The treatment of coronary artery disease (CAD) has evolved rapidly over the last two decades. The gold standard of surgical revascularization has been challenged by the development of balloon angioplasty catheters. Angioplasty was popularized in the United States in the early eighties in Atlanta, by Dr. Andreas Gruentzig who originally developed the procedure when he was working in Europe. Competition between Cardiologists and Cardiac Surgeons for patients with CAD has again intensified with the emergence of beating heart coronary artery bypass (CAB), which avoids the complications associated with cardiopulmonary bypass (CPB), yet offers the patient the benefit of long-term graft patency that greatly exceeds that of current endovascular technologies.1 The challenge now rests with the surgical community to effectively reduce the invasiveness of revascularization, yet maintain the benefits of long-term patency.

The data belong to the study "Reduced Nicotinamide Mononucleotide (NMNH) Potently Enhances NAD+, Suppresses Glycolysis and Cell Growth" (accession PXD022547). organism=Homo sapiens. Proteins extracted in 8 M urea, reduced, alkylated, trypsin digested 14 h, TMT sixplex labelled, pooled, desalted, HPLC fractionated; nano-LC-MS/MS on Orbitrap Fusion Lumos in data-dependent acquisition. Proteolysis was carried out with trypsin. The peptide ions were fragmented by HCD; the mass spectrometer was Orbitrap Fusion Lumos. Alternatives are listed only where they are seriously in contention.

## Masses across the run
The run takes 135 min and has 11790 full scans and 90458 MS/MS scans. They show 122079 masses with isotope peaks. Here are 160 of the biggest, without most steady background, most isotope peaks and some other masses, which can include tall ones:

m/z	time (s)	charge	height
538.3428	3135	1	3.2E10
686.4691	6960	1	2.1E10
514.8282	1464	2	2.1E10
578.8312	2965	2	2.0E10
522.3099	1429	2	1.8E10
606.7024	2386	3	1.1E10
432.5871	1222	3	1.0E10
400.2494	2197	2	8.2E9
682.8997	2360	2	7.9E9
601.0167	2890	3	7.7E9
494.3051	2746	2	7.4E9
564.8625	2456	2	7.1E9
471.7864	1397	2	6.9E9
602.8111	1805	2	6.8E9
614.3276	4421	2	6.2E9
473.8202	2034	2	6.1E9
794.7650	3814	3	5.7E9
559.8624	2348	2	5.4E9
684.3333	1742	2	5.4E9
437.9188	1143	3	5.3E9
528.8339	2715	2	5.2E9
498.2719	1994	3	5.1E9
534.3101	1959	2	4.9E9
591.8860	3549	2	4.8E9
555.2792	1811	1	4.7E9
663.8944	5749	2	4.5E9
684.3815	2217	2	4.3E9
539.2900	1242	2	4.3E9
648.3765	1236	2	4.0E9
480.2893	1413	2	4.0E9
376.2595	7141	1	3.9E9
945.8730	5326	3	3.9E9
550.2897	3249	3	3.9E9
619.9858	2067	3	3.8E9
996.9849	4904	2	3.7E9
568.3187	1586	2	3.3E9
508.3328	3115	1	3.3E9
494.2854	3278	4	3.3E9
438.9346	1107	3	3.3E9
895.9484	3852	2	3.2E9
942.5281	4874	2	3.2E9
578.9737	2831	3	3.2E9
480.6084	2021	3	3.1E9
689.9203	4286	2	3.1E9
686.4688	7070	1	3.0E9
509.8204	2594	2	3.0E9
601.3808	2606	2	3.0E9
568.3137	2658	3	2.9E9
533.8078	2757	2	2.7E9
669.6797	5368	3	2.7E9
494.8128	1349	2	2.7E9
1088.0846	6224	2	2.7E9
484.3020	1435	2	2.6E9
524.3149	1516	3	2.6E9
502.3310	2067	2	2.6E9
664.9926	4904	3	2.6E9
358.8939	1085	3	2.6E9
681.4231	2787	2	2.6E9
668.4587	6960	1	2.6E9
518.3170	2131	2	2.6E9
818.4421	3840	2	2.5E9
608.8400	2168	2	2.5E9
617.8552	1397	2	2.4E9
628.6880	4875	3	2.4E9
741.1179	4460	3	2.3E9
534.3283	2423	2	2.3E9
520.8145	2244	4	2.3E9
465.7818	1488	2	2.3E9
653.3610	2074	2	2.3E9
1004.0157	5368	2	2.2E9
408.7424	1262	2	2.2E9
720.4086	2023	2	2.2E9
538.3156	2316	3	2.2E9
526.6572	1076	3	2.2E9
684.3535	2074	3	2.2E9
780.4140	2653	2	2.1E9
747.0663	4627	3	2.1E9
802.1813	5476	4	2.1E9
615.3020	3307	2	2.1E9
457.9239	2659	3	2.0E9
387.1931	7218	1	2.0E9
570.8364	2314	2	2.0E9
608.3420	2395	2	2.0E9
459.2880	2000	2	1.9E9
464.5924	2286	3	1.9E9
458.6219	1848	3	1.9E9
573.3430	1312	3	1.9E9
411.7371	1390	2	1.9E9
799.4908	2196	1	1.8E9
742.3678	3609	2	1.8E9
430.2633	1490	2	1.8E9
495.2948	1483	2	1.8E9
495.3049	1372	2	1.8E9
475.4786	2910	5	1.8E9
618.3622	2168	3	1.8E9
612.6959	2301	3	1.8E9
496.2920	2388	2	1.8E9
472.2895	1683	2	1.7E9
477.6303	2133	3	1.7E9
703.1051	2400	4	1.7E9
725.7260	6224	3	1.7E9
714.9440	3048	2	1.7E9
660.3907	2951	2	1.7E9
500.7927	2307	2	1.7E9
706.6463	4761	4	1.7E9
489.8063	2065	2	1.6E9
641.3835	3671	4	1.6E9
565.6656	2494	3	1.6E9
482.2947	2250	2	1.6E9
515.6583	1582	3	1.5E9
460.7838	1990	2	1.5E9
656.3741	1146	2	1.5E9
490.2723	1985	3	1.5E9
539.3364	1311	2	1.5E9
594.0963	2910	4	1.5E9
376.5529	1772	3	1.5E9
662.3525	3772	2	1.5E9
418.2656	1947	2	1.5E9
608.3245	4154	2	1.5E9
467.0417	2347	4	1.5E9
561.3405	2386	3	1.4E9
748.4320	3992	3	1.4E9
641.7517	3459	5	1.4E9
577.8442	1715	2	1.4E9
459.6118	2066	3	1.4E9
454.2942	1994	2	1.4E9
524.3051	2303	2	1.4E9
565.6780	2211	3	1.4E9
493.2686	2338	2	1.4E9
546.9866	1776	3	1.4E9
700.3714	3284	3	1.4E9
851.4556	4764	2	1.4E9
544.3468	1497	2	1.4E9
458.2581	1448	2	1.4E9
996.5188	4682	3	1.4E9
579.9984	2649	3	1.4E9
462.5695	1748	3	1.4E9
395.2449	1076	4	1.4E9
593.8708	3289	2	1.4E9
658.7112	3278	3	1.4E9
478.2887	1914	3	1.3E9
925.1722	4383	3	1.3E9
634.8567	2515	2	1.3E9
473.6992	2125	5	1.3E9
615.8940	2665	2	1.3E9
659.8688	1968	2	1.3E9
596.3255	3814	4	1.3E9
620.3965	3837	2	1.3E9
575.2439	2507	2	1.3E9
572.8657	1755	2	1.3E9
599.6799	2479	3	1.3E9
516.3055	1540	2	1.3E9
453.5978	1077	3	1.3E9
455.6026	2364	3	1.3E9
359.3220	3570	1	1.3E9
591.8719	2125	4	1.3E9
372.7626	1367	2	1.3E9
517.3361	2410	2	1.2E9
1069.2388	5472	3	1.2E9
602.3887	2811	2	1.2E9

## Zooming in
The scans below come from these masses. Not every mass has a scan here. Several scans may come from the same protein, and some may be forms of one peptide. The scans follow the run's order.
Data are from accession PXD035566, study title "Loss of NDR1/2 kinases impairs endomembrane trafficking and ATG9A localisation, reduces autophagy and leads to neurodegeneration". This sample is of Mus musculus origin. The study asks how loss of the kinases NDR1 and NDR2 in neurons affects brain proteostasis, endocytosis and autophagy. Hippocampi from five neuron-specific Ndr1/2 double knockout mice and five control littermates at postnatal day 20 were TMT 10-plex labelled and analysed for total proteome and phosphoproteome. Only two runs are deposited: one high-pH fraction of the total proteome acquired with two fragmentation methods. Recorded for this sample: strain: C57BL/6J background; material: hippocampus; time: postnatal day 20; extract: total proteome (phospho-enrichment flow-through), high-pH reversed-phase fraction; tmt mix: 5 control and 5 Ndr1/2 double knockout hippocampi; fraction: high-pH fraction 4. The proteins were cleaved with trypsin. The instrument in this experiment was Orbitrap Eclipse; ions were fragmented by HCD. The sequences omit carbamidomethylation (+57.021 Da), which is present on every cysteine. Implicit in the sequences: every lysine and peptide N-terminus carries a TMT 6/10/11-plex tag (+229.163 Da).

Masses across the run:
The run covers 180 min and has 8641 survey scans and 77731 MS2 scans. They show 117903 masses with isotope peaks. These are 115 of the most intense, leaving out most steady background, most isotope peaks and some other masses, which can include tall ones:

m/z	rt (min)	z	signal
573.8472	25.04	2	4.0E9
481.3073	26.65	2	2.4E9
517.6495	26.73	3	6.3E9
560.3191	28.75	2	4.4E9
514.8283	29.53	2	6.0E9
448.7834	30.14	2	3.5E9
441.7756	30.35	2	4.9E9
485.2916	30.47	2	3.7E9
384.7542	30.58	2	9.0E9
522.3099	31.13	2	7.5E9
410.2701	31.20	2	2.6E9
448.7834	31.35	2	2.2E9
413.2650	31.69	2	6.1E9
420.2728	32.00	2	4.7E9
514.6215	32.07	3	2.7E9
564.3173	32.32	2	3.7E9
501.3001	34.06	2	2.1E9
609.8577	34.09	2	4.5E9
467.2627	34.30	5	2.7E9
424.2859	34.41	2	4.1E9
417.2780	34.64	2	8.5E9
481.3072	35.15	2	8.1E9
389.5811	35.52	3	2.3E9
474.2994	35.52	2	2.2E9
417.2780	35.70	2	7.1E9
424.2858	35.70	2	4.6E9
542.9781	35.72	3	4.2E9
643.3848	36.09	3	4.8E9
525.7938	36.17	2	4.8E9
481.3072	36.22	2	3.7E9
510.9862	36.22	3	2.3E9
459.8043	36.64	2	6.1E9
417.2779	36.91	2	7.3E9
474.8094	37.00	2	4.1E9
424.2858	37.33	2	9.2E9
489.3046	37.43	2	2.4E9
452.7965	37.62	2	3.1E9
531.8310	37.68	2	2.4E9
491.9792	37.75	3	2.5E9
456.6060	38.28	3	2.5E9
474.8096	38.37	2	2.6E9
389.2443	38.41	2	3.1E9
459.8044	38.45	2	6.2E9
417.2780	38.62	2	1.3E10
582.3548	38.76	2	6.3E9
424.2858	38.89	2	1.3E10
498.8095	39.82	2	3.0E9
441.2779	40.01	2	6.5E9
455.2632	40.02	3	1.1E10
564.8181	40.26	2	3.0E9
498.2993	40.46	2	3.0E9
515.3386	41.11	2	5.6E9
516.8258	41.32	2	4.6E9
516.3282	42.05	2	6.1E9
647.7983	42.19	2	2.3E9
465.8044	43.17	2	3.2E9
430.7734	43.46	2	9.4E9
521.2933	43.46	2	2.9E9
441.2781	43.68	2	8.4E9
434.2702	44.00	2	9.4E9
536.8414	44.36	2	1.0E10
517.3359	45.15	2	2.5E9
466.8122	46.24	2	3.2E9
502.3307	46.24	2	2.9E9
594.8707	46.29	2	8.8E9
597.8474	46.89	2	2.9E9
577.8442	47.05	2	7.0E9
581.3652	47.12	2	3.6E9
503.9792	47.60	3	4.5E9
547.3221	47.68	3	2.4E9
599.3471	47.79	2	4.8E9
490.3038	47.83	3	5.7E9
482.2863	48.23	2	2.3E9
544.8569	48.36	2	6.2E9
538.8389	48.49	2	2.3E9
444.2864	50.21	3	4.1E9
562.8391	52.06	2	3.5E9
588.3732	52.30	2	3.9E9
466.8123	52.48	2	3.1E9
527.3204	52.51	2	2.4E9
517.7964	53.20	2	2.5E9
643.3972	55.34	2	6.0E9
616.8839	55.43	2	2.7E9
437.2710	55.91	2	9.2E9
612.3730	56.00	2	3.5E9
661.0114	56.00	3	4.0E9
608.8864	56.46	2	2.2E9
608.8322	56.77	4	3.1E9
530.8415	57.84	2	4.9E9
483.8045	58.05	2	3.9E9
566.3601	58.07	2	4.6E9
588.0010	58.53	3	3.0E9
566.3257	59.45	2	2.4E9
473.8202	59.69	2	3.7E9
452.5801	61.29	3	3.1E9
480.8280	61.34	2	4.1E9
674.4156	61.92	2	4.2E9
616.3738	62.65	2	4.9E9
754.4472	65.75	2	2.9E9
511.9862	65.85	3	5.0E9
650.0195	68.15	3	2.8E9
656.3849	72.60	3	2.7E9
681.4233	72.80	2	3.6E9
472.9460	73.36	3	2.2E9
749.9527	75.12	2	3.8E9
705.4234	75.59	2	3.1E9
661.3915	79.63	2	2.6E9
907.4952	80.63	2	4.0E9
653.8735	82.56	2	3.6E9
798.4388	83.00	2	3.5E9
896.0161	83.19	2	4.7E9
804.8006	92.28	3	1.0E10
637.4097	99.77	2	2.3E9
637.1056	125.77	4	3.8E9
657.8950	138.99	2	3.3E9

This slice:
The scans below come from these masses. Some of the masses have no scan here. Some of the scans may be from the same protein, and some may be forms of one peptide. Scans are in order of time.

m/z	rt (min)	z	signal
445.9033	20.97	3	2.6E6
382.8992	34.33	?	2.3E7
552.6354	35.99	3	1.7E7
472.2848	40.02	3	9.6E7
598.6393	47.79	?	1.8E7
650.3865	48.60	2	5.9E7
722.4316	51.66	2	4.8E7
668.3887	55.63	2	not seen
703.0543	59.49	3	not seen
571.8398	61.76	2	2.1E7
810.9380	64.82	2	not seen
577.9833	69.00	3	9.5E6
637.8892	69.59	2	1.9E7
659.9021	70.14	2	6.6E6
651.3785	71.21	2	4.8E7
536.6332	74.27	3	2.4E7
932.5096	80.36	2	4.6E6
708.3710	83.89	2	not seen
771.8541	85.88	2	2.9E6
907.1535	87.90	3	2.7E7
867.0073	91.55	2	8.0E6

Evolution of Cardiac Anesthesia
Since the early days of cardiac surgery, anesthesia has continued to evolve. The introduction of shorter-acting agents that cause less hemodynamic instability has facilitated the "fast tracking" of patients. The temporal evolution of cardiac anesthesiology is as follows:
The purpose of this monograph is to review the major aspects of the anesthesiologistís role in the management and monitoring of the patient during beating heart surgery.